Since last July, artists are also exhibiting in the elegant new Elizabeth de C. Wilson Museum. Dazzling white against the dark green flank of Mount Equinox, the museum’s cascading roof lines and white clapboards hint of Vermont barns; inside, its two cool, spacious galleries soar to cathedral heights.
“Isn’t it spectacular?” Madkour asks, gesturing across the green from his sunny office in Yester House, which features a 1917-era fireplace, oriental rugs, paintings, and bronzes. Madkour has felt at home at SVAC since his first high-school summer internship as a groundskeeper. Over the next four summers, he worked in the galleries, then with exhibitions, then with the director.
“Arts were a natural part of my growing up,” says Madkour, whose parents roadtripped their seven kids to museums in New York City, Boston, and D.C. “I was never not interested in art.” As a transfer student at Skidmore, he pursued his childhood passion for things Egyptian with an art-history concentration in Middle Eastern architecture. He was a graduate student at American University in Cairo when the SVAC board tapped him for its top post. “I thought, ‘Why not? I know the institution, I know the members—I’ll take it!’”
A quieter place in those days, the center had three paid staffers and “a great legacy,” says Madkour. “It just needed to go somewhere.”
“It was hard for him at first—he was young,” recalls artist and SVAC trustee Judith Cummings Cotter ’55, one of a cluster of Skidmore graduates with SVAC ties. “But Christopher has a vision, and a true love of and knowledge of art.” And he worked zealously, wrestling a budget deficit back into balance and inaugurating an international travel program whose trips he still escorts to exotic destinations like Turkey, Kenya, and, of course, Egypt.
Still, in the early 1990s, “the art center was treading water,” says Marion Morse Hoffman ’51, whose SVAC-trustee husband was to become a driving force behind the new center. With museum standards for climate control, fire safety, and security tightened in the 1990s, the center badly needed state-of-the-art storage and exhibition space for its permanent collection, nearly 700 works (some by Grandma Moses, James McNeil Whistler, George Inness, and Reginald Marsh) scattered around Manchester and in Yester House. “The center needed a shot in the arm,” says Hoffman crisply.
And Madkour delivered it: Vermont’s first museum-quality Andy Warhol exhibition, augmented with a symposium and classes on silkscreen technique and pop art. The 1991 show was “an unqualified success,” according to Art and Soul, SVAC’s newly published history, and it set Manchester dreaming about a museum of its own. “Dream small, you get nothing,” reasoned Madkour. “Dream big, you get 50 percent of what you want.”
They got much more. A funding campaign begun in 1996 brought in $7 million, every penny from individual donors. The campaign’s crown jewel was the 12,500-square-foot, $3.4 million Wilson Museum with its two grand galleries; the leftover millions refurbished the performing arts pavilion and Yester House, built a sculpture garden and two new studio classrooms, and funded a community outreach program.
Designed by internationally recognized architect Hugh Newell Jacobsen, the museum won national and regional raves. “It had to be an aesthetic gem,” says Madkour, “because, like Skidmore’s new Tang Teaching Museum, it’s a piece of sculpture, a work of art.” Not surprisingly, Madkour has won raves of his own. “He has brought the museum to what it is today: a very important small art museum,” says Marion Hoffman. “Christopher is capable, charming, upbeat, and down to earth,” adds Cornelia Terry Ferguson ’73—“and hard-working.”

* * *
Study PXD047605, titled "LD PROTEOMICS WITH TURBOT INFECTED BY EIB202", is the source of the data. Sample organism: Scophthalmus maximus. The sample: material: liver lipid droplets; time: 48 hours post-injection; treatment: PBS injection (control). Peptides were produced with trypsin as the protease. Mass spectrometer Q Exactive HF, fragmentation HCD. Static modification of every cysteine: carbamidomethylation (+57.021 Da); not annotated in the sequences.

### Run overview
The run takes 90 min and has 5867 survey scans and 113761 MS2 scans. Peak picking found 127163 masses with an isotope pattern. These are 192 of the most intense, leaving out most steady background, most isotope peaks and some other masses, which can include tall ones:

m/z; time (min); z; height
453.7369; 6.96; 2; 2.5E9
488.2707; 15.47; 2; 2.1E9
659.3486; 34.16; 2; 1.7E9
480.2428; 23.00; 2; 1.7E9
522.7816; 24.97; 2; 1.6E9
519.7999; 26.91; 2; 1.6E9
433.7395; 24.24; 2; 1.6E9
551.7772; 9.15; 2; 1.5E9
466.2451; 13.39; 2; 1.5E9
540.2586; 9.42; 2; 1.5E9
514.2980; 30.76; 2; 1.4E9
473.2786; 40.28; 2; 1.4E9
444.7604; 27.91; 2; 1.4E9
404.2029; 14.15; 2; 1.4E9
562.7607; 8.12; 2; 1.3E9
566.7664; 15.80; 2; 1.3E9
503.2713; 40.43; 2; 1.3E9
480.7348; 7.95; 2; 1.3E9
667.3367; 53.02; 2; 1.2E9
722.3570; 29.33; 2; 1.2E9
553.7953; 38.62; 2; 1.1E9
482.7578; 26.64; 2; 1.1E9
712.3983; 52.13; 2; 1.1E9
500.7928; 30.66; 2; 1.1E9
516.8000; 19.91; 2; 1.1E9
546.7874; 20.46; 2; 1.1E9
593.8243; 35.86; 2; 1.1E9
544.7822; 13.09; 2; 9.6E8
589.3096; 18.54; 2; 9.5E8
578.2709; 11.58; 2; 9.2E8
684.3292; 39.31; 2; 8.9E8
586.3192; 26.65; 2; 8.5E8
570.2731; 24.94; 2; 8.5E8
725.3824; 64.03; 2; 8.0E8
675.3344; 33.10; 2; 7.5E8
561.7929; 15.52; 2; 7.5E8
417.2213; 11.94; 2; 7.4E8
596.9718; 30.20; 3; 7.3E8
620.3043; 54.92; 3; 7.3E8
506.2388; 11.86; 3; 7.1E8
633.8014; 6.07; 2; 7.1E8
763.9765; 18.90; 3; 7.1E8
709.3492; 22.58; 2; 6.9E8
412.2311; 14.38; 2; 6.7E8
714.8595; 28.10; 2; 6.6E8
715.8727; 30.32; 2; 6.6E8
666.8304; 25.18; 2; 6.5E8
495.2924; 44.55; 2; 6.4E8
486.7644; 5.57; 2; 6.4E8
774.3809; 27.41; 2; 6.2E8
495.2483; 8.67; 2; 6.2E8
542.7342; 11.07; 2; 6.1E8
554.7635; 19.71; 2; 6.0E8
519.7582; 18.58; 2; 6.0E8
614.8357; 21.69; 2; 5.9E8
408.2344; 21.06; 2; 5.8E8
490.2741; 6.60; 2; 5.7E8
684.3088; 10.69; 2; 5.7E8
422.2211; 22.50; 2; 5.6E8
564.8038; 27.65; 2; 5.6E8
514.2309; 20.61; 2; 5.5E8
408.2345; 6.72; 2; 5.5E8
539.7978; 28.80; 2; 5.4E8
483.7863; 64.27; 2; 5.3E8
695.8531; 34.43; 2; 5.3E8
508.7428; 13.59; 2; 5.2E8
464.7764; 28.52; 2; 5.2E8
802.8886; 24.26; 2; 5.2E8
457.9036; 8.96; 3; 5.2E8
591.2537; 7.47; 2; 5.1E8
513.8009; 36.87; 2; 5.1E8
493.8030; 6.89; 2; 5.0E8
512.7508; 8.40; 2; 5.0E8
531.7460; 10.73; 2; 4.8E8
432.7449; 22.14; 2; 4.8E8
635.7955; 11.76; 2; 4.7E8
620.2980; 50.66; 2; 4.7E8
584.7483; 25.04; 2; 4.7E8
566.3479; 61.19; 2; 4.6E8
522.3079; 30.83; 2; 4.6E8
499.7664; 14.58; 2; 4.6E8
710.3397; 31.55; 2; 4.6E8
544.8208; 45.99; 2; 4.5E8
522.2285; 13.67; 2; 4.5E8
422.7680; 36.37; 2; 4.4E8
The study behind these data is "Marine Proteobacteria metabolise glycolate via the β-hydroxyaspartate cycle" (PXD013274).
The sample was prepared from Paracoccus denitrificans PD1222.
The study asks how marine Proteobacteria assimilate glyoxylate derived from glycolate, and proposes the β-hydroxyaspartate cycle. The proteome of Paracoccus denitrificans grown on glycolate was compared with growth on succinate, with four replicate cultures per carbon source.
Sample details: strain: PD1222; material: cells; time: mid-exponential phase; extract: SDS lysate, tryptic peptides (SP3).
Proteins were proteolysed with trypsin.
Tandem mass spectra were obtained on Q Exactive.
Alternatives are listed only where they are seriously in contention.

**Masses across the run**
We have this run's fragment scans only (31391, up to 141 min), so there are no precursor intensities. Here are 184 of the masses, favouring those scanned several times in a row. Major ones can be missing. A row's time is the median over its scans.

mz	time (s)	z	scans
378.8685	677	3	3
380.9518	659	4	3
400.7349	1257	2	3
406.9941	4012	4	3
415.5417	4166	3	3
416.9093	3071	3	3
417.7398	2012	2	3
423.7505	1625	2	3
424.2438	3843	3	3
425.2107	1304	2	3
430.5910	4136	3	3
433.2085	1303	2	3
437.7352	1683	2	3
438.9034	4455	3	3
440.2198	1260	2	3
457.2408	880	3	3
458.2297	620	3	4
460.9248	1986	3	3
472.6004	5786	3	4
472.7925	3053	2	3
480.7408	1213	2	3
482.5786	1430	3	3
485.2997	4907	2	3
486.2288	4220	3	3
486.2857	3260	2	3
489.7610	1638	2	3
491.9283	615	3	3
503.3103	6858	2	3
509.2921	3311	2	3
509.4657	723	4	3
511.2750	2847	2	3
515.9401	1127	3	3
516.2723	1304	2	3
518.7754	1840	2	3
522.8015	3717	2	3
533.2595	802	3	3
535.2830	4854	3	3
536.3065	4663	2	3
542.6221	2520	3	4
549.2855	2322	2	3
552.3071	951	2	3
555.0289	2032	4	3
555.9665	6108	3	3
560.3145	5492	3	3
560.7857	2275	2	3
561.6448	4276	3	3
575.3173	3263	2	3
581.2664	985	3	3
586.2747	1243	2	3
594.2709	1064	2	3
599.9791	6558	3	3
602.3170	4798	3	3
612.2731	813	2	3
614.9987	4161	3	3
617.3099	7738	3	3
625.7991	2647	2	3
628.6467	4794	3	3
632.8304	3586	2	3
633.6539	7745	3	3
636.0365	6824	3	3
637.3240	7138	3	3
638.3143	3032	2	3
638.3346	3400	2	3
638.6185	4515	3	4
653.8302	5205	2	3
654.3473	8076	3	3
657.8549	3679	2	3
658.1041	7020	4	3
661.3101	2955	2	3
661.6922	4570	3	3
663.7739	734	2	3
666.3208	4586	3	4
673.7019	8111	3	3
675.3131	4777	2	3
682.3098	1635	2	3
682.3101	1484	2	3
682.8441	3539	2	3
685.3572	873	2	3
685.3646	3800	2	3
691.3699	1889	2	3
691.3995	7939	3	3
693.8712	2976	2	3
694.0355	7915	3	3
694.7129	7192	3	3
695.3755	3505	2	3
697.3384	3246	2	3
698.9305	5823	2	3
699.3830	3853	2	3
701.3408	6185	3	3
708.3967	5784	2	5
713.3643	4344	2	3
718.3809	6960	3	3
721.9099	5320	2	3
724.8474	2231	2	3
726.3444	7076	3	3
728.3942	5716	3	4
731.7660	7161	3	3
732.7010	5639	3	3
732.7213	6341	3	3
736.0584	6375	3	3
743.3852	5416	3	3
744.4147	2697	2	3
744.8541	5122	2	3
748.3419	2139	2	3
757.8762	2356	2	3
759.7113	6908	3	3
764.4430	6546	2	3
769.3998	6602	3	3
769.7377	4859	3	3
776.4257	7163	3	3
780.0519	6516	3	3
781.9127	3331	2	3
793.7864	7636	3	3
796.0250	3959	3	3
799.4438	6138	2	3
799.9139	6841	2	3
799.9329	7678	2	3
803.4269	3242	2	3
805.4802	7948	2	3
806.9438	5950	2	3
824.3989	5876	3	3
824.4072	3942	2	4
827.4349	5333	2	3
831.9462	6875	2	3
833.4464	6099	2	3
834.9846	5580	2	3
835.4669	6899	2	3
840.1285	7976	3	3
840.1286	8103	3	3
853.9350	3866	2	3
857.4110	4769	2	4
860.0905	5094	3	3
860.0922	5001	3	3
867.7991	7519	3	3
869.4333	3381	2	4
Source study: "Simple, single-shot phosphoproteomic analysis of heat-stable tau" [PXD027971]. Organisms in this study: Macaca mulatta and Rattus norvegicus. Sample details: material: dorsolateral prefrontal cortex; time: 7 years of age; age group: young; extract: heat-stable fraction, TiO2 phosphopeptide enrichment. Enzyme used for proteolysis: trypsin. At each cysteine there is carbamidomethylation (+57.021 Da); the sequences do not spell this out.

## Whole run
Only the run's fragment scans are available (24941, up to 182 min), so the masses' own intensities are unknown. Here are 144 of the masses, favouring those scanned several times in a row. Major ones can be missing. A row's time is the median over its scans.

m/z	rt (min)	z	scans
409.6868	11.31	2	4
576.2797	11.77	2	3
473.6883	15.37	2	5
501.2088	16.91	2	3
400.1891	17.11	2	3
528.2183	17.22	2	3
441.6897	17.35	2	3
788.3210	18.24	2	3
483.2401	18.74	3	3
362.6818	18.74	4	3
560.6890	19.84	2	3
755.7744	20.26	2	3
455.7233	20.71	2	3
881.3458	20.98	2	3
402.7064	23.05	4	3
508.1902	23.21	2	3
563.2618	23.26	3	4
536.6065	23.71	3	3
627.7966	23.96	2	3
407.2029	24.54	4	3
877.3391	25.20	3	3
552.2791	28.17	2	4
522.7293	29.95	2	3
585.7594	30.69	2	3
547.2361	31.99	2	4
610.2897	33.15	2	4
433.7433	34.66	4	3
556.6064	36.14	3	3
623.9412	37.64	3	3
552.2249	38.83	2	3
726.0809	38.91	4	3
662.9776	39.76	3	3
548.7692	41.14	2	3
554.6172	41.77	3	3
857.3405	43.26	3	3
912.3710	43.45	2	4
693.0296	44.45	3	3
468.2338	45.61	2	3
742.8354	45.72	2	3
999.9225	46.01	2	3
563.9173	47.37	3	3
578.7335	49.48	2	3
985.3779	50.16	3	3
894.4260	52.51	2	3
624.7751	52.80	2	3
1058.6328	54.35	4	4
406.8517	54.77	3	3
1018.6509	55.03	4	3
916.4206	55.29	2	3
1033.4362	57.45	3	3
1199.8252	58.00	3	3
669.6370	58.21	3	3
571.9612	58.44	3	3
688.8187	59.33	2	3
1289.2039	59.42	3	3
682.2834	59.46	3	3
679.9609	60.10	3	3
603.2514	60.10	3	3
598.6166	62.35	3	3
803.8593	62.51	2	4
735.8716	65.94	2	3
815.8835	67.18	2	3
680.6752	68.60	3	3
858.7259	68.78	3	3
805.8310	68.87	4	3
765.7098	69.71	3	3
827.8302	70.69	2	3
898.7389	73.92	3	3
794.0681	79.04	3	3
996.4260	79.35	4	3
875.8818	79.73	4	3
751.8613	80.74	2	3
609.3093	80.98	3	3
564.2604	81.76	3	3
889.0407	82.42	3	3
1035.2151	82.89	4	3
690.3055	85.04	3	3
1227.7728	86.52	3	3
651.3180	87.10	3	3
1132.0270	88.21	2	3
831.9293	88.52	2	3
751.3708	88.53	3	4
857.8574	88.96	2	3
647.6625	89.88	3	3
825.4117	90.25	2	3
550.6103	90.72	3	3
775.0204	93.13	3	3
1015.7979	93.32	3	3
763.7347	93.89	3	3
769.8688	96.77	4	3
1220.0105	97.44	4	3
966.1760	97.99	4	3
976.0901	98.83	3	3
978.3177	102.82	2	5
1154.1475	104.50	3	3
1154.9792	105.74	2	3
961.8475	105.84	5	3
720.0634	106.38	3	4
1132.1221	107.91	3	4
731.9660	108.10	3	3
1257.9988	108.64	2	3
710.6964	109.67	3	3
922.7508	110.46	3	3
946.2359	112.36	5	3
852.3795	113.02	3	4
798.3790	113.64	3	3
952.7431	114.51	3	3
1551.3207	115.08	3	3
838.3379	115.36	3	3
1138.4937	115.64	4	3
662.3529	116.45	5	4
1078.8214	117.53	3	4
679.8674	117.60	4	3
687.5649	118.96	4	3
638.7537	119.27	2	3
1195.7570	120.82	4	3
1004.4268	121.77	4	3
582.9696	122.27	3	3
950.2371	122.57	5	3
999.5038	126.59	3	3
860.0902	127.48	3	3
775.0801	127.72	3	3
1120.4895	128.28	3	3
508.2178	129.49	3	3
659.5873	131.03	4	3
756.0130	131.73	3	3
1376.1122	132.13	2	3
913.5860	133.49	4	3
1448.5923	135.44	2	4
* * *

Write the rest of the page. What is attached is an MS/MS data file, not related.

Indeed, the hometown boy who once mowed the lawns not only directs fourteen employees and 300 volunteers, he also curates exhibitions, raises funds, and books the talent for so full a calendar of visual, performing, and studio events that the “art” in the center’s name was changed to “arts.” Jazz great Dave Brubeck, pianist Peter Serkin, culture critic Dominick Dunne, playwright Wendy Wasserstein, historian David McCullough, actress
Claire Bloom, and many more have played SVAC. How to nab such celebrities? Madkour shyly admits writing to Vanity Fair magazine and asking, “‘Would you give this personal note to Dominick Dunne?’ And they did!” he says with delight.
Elysian as Madkour’s beautiful workplace might be, it’s not a bed of roses. The art center works within Vermont’s short tourist season; Manchester’s population largely winters in Florida. And sometimes Vermonters prefer traditional New England landscapes to challenging exhibitions like Madkour’s recent retrospective of modern-art giant Kenneth Noland. “Some people even say our new museum is a little grand for the area,” admits one staunch supporter.
Nothing daunted, Madkour and the SVAC board are once again dreaming big, planning a $5 million campaign for endowment. They hope to add a third gallery to the Wilson, build a Yaddo-like artists’ retreat on the upper meadow, and create a roadside sculpture gallery. Madkour is already envisioning in detail—“I want that goosebump effect, that ‘Oh, my lord!’ reaction,” he says eagerly. And it is unthinkable that he will stop until it all comes true.
“Building a museum is only the start,” he says. “You have to be able to heat it, turn the lights on, and put great art works into it.” Speaking perhaps as both museum director and Manchester native, he adds, “People love to be able to see great art in their backyard. Our goal is to bring it to them.”
Staff writer Barbara Melville often covers arts events on campus, especially at the new Tang Museum.